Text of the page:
GENEVA (Reuters) - The World Health Organization no longer uses the term pandemic, but the COVID-19 coronavirus outbreak remains an international emergency that is likely to spread further, a spokesman said on Monday.
Fears of a coronavirus pandemic grew after sharp rises in new cases reported in Iran, Italy and South Korea, although China relaxed restrictions on movement in several places including Beijing as its rates of new infections eased.
The Geneva-based WHO declared the 2009 H1N1 swine flu outbreak a pandemic, which turned out to be mild, leading to some criticism after pharmaceutical companies rushed development of vaccines and drugs.
WHO declared the novel coronavirus that emerged in Wuhan, China, in December a public health emergency of International concern, known as a PHEIC, on Jan. 30. The designation, which remains in place, was aimed at helping countries with weaker health systems shore up their defences, especially in Africa.
Since then the virus has spread, with more than 77,000 known infections in China, including 2,445 deaths, and 1,769 cases and 17 deaths in 28 other countries, the latest WHO figures show. South Korea, Japan and Italy are experiencing large outbreaks.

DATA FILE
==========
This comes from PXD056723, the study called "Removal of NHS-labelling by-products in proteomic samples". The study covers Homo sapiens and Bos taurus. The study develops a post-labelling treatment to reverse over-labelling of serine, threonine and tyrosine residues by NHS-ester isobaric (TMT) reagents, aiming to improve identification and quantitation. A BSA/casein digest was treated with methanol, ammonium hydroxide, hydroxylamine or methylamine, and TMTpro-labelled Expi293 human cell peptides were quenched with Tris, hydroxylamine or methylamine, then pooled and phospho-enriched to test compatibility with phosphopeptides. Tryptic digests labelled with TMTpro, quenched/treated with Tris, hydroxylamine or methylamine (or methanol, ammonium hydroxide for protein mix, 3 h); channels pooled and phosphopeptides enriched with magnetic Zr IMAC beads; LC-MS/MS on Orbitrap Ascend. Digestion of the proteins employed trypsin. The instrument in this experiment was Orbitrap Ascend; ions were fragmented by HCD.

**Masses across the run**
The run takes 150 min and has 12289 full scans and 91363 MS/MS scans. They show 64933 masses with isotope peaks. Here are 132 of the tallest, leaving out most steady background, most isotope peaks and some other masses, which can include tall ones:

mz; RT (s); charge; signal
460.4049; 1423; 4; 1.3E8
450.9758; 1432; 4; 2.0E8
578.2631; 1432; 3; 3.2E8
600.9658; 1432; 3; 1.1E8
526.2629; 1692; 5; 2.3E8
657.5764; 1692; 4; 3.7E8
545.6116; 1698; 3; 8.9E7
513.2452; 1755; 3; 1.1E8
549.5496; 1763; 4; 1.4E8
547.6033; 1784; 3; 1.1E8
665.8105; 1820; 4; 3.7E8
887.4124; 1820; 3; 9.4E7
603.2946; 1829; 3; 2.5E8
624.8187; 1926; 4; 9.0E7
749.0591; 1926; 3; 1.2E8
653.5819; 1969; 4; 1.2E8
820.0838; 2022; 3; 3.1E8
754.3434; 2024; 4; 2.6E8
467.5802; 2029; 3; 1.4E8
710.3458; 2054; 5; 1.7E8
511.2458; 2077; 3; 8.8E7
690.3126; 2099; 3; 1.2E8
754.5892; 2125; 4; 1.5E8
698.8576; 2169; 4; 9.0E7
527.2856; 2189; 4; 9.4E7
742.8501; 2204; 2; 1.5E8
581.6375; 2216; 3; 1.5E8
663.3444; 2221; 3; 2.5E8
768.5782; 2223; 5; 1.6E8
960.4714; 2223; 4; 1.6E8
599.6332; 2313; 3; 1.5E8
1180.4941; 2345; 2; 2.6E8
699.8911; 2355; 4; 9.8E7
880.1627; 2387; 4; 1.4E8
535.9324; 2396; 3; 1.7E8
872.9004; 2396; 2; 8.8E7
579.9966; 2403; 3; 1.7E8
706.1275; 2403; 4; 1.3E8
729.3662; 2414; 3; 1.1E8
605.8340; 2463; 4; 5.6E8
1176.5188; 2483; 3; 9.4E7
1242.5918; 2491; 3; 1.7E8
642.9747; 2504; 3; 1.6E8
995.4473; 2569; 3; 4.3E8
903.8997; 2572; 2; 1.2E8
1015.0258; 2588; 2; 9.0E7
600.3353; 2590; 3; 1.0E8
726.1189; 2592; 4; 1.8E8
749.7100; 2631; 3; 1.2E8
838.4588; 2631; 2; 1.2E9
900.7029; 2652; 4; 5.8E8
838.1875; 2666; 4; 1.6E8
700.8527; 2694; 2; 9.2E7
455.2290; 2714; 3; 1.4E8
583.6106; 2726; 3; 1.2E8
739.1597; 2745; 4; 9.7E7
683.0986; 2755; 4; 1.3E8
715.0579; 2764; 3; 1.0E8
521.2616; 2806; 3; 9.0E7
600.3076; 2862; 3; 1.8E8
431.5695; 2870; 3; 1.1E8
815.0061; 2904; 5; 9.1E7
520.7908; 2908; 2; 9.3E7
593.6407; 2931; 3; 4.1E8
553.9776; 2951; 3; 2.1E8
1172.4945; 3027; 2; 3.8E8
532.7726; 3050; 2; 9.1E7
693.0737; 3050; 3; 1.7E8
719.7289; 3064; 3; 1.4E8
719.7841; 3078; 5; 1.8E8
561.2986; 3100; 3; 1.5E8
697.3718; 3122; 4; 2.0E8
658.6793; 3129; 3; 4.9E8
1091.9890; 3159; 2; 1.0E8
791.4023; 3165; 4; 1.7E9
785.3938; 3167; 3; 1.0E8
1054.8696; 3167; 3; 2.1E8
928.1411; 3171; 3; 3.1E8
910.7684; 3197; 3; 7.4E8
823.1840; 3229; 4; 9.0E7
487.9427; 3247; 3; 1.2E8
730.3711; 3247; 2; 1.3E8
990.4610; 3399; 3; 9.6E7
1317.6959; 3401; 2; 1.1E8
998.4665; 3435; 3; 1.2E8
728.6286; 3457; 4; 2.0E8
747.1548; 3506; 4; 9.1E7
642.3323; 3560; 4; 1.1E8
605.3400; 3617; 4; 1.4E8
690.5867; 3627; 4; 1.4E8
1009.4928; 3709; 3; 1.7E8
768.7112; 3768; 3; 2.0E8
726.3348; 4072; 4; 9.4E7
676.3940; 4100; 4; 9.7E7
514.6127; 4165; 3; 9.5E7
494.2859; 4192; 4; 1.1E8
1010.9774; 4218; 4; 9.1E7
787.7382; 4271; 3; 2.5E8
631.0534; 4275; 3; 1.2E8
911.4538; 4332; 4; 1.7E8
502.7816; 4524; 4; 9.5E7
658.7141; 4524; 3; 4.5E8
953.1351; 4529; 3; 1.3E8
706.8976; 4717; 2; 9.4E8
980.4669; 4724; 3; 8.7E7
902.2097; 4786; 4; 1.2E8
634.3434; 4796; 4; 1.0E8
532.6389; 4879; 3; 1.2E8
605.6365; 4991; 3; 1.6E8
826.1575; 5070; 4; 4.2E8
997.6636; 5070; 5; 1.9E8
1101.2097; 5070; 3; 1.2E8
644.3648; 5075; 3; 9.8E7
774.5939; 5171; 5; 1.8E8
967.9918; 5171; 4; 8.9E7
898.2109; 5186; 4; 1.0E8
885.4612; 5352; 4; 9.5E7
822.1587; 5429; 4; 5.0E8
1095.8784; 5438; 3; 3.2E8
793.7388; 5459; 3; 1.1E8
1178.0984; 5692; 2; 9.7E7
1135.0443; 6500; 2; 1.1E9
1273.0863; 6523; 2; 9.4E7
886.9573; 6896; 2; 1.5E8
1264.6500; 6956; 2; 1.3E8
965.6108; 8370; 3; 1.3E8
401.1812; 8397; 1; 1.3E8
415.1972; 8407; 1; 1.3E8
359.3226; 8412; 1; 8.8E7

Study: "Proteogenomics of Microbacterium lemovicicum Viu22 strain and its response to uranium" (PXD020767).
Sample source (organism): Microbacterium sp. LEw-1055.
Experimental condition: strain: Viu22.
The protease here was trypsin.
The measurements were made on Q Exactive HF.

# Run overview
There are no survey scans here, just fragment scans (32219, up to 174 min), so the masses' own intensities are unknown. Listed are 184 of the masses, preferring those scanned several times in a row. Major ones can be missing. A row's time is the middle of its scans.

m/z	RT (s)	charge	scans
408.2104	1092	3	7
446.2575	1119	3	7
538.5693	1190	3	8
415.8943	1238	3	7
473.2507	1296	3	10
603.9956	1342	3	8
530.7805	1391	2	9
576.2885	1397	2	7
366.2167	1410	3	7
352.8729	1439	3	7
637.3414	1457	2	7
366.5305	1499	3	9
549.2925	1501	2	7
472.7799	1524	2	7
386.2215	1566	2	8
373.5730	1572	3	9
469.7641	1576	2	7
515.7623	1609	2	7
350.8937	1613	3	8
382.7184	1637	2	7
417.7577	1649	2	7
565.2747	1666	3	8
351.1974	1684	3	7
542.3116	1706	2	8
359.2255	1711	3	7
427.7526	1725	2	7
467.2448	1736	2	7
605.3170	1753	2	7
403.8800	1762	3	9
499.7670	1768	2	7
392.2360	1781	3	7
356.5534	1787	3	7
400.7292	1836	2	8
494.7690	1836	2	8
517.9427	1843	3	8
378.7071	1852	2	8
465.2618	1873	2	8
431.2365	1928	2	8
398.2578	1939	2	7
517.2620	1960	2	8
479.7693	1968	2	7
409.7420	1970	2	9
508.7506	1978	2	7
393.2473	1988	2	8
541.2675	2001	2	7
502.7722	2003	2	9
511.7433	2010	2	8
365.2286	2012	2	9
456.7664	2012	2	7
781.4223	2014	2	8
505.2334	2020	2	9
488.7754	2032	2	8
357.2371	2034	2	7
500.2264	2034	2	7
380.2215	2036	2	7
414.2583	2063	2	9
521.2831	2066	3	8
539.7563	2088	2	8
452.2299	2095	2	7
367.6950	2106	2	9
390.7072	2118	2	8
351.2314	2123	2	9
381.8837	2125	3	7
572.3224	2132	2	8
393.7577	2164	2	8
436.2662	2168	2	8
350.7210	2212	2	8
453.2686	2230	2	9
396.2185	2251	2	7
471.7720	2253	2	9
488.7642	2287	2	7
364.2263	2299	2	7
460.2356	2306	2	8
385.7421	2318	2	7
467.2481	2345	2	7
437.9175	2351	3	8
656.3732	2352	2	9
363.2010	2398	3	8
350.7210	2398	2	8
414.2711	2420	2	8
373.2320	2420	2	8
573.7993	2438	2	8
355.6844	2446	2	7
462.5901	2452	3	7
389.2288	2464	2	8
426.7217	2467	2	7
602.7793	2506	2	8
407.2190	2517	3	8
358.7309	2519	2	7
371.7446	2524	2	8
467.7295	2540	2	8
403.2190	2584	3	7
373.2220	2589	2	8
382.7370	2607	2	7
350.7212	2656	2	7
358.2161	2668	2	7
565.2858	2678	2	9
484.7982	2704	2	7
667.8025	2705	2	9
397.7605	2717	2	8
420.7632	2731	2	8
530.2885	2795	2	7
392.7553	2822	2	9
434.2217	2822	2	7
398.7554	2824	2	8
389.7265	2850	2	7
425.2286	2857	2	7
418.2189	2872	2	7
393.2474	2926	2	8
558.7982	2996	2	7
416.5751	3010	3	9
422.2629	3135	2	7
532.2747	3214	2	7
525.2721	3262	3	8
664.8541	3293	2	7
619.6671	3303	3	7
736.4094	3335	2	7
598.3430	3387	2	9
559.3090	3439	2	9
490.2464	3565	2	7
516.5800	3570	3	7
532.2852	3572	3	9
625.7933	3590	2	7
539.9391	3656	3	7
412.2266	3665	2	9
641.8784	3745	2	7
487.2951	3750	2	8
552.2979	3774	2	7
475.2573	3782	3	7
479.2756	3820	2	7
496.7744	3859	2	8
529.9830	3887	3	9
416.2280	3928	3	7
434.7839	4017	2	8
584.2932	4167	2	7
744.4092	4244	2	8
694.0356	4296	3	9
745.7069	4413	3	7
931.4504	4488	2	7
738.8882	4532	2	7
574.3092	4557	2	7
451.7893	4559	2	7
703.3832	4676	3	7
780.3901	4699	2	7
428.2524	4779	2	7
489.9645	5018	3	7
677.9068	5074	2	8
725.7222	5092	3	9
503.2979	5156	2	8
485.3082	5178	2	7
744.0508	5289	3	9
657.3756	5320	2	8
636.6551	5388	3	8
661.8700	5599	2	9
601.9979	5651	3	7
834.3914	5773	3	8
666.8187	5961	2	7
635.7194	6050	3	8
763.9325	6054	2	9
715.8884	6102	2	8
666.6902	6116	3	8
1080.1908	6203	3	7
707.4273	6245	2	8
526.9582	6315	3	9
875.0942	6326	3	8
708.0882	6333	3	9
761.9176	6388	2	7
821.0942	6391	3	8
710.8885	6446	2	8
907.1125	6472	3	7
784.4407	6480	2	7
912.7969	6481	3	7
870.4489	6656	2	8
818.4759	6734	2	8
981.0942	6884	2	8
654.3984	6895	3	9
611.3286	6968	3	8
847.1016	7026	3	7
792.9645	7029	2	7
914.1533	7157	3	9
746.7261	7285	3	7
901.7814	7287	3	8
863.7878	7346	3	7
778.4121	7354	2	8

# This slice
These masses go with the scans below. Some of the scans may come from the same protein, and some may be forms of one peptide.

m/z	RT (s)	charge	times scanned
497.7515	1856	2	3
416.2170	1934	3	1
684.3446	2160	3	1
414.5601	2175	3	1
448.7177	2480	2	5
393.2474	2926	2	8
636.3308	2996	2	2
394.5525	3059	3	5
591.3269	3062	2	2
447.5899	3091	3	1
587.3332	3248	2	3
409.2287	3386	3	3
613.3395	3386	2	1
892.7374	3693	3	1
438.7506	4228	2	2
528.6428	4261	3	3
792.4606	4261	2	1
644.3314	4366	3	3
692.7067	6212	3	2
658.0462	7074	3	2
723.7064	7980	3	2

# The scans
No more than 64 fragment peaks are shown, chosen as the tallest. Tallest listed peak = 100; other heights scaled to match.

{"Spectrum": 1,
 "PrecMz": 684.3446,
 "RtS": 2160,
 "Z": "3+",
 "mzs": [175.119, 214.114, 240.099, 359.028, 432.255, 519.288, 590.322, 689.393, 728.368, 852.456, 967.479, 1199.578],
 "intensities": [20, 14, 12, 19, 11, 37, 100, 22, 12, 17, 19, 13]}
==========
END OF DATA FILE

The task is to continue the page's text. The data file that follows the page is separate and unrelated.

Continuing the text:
“There is no official category (for a pandemic),” WHO spokesman Tarik Jasarevic said.
“For the sake of clarification, WHO does not use the old system of 6 phases — that ranged from phase 1 (no reports of animal influenza causing human infections) to phase 6 (a pandemic) — that some people may be familiar with from H1N1 in 2009,” he said.
Colloquially, pandemic is used to denote the outbreak of a new pathogen that spreads easily person-to-person across the globe, Jasarevic said.
“What we are seeing at the moment are outbreaks and clusters of cases in multiple countries. Some countries have since stopped transmission. They must remain alert for the possibility of reintroduction. There will likely be more cases in more places,” he said.
“Definitions and terminology aside, our advice remains the same, and we continue working with countries to limit the spread of the virus while also preparing for the possibility of wider spread,” he said.
Tedros Adhanom Ghebreyesus, WHO director-general, said on Friday: “I would like to assure you we are following this virus 24/7 round the clock ... As we speak our situation is that we are still in a phase where containment is possible with a narrowing window of opportunity.”
Reporting by Stephanie Nebehay; Editing by Alex Richardson, Peter Graff and Giles Elgood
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